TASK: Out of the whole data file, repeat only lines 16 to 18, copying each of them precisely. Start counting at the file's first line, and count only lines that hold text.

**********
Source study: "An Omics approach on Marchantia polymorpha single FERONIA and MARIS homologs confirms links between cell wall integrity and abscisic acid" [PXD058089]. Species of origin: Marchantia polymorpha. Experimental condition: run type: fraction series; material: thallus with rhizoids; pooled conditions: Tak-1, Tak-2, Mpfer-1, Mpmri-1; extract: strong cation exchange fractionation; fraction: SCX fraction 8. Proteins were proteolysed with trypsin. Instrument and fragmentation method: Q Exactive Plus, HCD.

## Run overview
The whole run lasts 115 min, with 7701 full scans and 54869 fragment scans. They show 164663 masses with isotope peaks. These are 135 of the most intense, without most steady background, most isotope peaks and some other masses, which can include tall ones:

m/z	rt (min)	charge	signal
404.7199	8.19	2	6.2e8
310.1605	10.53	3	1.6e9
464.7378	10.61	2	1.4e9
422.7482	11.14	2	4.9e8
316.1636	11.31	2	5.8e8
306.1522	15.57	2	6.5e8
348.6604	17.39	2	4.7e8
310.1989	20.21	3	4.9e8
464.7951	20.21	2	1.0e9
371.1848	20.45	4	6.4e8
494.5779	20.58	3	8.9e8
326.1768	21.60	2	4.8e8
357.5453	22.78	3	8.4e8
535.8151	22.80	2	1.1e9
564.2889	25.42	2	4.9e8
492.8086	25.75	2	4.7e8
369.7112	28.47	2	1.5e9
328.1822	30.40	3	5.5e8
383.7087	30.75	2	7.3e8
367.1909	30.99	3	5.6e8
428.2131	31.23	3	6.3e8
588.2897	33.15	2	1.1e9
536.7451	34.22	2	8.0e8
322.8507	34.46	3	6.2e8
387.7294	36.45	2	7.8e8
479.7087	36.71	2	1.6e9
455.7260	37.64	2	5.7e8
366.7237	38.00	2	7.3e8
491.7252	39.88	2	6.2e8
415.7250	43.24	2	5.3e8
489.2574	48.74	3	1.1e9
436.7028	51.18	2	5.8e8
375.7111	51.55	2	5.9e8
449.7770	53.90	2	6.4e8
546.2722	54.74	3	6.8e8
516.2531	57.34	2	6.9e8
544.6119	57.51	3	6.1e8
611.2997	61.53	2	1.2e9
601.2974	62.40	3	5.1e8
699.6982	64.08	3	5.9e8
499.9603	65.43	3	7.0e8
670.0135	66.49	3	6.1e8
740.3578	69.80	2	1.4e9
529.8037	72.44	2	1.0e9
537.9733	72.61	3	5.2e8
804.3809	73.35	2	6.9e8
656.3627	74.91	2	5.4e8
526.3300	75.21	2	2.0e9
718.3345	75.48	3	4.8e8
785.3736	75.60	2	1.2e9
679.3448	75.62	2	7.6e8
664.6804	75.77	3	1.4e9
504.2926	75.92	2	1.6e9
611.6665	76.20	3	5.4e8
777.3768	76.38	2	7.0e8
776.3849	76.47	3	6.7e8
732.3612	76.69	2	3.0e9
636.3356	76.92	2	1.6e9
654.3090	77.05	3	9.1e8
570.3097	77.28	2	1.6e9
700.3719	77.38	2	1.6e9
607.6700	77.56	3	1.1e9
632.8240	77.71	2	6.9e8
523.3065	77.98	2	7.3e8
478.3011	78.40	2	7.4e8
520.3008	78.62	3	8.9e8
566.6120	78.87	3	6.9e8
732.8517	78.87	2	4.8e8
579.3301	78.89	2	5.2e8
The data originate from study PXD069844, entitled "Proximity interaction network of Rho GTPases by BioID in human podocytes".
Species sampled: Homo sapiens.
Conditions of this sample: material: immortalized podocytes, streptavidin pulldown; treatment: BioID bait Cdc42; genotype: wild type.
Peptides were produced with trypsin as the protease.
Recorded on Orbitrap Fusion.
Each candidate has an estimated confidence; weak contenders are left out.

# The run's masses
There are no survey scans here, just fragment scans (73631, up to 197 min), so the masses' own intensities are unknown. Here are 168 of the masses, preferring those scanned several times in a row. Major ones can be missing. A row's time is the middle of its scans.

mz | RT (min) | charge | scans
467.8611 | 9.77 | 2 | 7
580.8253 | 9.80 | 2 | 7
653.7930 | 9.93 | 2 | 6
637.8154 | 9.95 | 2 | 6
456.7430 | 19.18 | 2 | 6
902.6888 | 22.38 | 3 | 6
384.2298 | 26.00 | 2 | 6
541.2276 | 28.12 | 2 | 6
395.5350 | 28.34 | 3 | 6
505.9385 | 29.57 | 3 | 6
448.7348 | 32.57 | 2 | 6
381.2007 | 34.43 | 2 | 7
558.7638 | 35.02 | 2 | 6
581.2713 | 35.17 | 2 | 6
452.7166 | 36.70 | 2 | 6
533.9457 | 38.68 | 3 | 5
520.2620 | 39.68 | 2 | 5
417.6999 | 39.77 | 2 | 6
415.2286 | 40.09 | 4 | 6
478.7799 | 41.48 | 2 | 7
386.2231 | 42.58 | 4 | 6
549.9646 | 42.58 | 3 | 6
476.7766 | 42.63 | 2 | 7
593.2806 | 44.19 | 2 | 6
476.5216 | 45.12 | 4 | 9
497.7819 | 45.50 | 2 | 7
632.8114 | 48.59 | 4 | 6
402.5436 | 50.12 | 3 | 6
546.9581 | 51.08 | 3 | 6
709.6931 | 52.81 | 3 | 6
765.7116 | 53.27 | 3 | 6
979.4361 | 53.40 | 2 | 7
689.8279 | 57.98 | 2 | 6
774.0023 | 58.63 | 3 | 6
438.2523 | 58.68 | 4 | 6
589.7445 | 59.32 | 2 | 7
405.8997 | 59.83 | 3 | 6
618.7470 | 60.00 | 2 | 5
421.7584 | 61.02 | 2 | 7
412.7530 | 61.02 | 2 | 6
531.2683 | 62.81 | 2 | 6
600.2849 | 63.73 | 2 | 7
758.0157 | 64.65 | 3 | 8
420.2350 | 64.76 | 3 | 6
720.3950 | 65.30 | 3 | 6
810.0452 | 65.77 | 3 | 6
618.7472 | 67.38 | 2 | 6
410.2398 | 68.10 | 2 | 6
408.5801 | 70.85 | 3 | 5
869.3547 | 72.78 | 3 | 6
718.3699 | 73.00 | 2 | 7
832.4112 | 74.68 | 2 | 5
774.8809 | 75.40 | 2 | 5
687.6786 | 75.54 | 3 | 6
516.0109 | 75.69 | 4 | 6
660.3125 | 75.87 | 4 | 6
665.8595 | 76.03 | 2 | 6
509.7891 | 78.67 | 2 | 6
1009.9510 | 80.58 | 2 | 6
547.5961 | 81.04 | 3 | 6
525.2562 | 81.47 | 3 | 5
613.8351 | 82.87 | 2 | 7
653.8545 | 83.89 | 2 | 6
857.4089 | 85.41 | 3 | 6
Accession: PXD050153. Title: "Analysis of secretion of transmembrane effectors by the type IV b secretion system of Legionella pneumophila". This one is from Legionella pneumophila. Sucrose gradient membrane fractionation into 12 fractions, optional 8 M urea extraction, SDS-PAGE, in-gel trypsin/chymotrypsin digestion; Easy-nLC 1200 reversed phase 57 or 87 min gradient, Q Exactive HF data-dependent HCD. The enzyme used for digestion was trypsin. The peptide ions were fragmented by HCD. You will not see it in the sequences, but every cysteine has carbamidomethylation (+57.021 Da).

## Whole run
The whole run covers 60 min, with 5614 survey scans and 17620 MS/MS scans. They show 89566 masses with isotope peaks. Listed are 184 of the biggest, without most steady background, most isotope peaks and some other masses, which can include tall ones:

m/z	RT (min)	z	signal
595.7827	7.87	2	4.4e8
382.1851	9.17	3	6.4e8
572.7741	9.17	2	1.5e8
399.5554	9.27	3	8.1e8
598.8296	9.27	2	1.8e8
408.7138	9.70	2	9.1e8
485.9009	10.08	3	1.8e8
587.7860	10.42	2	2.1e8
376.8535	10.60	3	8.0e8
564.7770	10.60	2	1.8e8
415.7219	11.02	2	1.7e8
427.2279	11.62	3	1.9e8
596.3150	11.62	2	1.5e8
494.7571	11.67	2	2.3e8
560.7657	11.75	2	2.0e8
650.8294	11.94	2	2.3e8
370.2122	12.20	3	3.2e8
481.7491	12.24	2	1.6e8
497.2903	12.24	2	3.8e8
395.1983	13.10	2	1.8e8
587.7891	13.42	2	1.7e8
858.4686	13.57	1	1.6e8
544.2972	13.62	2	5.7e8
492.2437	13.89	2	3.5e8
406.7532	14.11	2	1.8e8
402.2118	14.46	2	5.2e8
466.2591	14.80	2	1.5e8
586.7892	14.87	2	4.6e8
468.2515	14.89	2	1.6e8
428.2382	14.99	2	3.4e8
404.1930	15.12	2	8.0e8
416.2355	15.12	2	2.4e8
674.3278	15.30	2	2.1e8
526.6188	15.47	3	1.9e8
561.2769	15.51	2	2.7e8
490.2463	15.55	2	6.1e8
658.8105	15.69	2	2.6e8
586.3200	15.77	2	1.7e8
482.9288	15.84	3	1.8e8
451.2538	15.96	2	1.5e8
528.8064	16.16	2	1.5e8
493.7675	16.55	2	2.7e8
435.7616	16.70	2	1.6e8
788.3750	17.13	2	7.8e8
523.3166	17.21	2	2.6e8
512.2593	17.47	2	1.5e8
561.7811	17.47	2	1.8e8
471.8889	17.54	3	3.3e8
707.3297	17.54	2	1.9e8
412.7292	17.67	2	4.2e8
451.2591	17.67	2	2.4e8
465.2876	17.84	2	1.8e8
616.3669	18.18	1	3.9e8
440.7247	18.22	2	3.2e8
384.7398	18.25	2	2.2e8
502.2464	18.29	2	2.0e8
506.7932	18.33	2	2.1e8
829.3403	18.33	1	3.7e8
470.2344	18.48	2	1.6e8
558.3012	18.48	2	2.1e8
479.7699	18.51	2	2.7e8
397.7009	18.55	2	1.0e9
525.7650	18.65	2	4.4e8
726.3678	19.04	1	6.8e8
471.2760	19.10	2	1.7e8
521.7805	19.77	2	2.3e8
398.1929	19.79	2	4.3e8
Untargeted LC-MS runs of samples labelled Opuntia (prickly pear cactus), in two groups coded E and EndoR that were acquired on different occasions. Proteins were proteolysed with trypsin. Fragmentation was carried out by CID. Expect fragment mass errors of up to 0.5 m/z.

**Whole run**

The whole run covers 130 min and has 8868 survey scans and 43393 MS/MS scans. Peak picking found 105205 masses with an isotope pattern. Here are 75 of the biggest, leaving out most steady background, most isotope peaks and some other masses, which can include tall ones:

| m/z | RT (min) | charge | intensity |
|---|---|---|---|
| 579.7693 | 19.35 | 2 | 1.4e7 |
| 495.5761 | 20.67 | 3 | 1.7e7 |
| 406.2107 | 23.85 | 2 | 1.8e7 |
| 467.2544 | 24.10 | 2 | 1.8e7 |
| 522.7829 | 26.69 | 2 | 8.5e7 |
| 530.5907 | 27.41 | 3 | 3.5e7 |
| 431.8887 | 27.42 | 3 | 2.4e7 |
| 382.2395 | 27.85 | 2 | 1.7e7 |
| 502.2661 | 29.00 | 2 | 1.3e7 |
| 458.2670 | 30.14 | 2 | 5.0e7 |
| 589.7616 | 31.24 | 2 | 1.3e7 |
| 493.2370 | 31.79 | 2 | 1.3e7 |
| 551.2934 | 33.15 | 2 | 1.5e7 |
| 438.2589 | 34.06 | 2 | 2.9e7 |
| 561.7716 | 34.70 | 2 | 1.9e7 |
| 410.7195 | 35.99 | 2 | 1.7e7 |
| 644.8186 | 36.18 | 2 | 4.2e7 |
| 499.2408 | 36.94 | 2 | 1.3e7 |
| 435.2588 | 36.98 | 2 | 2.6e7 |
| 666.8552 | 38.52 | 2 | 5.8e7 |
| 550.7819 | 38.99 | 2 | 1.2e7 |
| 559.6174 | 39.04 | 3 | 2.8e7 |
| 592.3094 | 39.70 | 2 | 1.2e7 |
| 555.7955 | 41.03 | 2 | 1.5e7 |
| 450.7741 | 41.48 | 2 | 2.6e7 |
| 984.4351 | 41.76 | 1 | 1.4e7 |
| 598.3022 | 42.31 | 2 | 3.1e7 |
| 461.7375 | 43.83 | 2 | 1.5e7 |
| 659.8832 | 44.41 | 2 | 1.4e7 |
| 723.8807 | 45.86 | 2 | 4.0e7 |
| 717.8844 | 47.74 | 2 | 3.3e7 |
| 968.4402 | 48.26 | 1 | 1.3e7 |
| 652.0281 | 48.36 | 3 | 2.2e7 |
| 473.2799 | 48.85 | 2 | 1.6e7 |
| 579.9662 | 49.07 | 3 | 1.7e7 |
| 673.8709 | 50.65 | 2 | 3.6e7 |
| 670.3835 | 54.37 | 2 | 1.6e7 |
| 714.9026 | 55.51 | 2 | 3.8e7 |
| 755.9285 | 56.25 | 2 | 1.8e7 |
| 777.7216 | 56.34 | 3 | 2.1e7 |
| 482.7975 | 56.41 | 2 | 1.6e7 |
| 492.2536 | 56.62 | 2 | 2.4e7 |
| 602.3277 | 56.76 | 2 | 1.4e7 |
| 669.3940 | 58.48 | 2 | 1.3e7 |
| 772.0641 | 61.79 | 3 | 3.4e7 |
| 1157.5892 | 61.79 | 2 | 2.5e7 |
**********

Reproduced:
326.1768	21.60	2	4.8e8
357.5453	22.78	3	8.4e8
535.8151	22.80	2	1.1e9